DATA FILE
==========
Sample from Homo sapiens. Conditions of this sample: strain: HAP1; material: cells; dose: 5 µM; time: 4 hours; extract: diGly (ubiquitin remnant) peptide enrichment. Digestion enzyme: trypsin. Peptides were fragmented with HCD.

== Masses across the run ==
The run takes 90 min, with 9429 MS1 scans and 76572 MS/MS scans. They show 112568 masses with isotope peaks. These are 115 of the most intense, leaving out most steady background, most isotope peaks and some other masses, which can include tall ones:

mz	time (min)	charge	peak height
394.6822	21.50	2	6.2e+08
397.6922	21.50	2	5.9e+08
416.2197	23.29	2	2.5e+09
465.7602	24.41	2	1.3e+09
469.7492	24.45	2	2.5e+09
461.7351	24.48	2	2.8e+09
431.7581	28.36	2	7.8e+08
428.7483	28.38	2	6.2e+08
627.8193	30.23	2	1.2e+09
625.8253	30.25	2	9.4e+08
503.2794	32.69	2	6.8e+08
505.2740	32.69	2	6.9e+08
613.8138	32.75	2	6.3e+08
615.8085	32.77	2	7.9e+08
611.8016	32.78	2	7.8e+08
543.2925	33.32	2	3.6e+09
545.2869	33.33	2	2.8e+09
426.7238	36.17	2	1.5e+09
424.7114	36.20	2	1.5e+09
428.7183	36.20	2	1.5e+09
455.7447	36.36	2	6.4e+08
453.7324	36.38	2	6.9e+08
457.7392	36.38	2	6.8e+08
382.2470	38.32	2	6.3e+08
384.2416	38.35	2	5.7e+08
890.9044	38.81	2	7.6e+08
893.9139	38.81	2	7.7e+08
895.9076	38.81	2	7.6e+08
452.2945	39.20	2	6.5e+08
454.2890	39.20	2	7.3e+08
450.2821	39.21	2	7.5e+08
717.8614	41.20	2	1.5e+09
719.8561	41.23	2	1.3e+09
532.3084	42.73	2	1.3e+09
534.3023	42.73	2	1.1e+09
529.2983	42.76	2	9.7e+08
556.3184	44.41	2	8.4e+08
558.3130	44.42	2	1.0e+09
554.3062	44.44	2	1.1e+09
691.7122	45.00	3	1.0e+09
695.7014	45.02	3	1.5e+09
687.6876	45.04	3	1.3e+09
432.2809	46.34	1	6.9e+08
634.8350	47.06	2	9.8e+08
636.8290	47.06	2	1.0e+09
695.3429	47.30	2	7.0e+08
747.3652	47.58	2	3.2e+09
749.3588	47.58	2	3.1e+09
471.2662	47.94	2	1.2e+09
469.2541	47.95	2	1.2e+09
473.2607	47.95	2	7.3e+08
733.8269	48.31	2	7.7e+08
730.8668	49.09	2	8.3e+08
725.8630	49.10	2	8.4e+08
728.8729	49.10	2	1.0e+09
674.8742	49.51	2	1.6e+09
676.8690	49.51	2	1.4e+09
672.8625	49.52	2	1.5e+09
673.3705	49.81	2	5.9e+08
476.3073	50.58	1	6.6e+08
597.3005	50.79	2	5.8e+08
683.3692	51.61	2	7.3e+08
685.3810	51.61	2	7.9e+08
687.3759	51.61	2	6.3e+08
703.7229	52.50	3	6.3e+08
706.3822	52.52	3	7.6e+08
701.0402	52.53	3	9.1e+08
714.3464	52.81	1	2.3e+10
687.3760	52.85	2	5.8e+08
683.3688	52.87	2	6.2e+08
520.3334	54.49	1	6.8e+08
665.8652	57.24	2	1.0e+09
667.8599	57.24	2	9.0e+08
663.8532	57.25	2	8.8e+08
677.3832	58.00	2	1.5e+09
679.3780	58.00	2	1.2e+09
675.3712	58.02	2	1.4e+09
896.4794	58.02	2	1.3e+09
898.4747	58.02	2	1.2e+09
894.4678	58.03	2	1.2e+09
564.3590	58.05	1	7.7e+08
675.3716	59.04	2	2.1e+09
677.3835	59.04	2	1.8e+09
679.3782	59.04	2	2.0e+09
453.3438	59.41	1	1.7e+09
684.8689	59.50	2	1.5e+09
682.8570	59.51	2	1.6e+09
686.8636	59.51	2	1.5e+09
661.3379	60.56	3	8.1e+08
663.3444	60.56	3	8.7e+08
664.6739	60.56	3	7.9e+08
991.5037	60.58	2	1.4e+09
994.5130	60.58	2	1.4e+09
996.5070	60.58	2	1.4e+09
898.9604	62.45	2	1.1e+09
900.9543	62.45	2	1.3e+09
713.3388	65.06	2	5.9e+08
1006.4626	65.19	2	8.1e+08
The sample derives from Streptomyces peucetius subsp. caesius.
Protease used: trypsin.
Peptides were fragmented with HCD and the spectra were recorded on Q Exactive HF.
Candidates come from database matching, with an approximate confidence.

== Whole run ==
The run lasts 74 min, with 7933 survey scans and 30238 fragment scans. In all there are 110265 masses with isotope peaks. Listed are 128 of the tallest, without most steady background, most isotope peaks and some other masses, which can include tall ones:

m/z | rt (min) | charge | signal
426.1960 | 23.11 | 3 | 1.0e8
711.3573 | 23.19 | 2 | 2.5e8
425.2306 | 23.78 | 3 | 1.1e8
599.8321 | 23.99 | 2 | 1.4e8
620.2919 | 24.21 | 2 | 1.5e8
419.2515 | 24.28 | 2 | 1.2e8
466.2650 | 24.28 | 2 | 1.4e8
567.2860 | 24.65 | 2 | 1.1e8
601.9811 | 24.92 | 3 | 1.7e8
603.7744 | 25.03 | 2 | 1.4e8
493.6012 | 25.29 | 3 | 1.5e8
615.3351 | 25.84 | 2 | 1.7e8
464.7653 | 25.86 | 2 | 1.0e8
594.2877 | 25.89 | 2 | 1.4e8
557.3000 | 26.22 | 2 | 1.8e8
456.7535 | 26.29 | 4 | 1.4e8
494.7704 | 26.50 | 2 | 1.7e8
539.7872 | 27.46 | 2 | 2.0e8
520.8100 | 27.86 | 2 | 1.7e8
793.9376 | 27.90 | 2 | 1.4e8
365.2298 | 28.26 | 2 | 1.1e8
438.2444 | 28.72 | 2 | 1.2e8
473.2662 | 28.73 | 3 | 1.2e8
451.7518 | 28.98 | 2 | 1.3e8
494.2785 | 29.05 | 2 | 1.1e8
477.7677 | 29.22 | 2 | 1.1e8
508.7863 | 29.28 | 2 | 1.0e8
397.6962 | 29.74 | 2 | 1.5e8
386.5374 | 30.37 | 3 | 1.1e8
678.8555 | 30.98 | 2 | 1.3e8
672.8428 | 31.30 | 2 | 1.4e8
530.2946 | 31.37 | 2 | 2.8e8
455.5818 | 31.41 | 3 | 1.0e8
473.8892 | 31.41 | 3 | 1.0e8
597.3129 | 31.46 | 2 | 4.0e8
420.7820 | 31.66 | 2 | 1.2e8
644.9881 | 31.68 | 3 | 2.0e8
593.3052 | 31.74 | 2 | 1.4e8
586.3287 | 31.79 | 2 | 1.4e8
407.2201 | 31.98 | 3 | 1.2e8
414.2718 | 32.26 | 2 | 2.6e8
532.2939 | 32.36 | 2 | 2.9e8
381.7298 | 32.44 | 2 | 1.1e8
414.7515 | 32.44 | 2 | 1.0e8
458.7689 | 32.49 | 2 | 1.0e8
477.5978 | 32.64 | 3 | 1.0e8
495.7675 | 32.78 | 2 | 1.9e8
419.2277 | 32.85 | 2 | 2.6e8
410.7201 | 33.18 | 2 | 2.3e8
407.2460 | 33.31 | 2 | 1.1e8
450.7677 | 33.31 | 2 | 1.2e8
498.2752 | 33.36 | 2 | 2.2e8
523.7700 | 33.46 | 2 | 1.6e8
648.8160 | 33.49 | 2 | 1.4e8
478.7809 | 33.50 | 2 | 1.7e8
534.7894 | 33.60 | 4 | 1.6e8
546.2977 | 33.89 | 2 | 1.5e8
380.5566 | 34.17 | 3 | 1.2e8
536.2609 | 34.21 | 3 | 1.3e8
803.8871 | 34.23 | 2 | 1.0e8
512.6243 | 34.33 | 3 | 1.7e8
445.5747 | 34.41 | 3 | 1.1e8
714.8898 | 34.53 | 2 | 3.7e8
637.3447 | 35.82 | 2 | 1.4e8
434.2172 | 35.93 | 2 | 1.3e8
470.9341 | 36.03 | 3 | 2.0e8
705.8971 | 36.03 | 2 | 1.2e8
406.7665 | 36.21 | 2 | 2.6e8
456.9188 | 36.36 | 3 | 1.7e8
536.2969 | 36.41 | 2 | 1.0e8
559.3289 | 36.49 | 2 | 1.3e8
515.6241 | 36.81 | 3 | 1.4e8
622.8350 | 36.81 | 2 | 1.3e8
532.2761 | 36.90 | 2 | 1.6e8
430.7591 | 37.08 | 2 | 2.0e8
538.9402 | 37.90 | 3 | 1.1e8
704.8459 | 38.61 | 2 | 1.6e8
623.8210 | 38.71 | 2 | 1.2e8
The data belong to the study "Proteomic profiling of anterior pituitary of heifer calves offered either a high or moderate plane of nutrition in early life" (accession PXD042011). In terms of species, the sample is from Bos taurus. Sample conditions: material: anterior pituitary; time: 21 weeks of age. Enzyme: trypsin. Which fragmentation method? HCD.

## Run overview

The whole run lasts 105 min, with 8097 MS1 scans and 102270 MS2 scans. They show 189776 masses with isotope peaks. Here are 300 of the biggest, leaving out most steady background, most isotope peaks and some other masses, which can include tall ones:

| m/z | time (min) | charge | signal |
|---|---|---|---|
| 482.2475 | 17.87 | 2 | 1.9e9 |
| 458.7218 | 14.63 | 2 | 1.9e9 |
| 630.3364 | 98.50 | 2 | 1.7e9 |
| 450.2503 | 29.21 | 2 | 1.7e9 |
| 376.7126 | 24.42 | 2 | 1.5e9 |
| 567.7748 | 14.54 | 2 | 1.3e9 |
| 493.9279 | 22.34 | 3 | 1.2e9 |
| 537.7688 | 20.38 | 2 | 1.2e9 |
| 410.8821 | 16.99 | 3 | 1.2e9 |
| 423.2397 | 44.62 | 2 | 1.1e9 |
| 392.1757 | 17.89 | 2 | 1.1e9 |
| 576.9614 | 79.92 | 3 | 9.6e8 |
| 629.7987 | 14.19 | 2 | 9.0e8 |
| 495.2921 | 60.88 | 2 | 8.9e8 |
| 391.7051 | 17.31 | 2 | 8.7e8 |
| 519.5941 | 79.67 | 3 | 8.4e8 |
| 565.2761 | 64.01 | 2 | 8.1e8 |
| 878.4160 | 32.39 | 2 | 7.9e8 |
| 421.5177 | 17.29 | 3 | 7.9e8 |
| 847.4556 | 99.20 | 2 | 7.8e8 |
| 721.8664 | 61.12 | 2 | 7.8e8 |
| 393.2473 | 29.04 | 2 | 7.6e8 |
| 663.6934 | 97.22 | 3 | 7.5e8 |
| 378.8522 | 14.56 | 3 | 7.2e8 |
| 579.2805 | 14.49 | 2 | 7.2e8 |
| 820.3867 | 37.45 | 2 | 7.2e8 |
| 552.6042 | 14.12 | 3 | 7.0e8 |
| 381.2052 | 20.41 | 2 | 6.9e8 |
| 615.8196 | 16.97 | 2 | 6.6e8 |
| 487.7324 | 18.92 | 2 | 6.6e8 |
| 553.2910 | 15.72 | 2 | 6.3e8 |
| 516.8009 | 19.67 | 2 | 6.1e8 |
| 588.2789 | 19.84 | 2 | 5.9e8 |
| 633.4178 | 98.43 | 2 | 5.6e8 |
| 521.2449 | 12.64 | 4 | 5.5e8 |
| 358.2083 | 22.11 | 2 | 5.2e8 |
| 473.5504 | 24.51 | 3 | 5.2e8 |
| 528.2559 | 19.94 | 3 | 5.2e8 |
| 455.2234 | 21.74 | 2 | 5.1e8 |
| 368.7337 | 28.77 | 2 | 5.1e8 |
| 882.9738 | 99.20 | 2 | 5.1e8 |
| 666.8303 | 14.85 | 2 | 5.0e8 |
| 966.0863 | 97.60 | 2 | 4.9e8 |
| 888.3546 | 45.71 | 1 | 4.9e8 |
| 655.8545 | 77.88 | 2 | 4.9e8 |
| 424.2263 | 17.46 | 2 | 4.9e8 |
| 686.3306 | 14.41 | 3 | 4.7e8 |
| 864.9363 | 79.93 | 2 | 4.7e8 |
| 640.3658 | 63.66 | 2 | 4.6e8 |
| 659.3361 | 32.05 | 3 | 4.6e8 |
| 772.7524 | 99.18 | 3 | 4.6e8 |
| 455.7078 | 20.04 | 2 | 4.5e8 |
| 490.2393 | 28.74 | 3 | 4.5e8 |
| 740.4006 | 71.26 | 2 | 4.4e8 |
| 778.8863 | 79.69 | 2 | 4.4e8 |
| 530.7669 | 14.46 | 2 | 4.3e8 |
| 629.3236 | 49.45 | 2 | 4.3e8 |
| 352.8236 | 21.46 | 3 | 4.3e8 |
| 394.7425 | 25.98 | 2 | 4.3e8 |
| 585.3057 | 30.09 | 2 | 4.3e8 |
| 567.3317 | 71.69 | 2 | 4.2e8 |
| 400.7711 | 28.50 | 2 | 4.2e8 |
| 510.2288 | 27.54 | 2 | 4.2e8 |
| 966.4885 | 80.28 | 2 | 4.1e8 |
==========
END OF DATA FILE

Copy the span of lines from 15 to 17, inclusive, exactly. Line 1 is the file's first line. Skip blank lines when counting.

503.2794	32.69	2	6.8e+08
505.2740	32.69	2	6.9e+08
613.8138	32.75	2	6.3e+08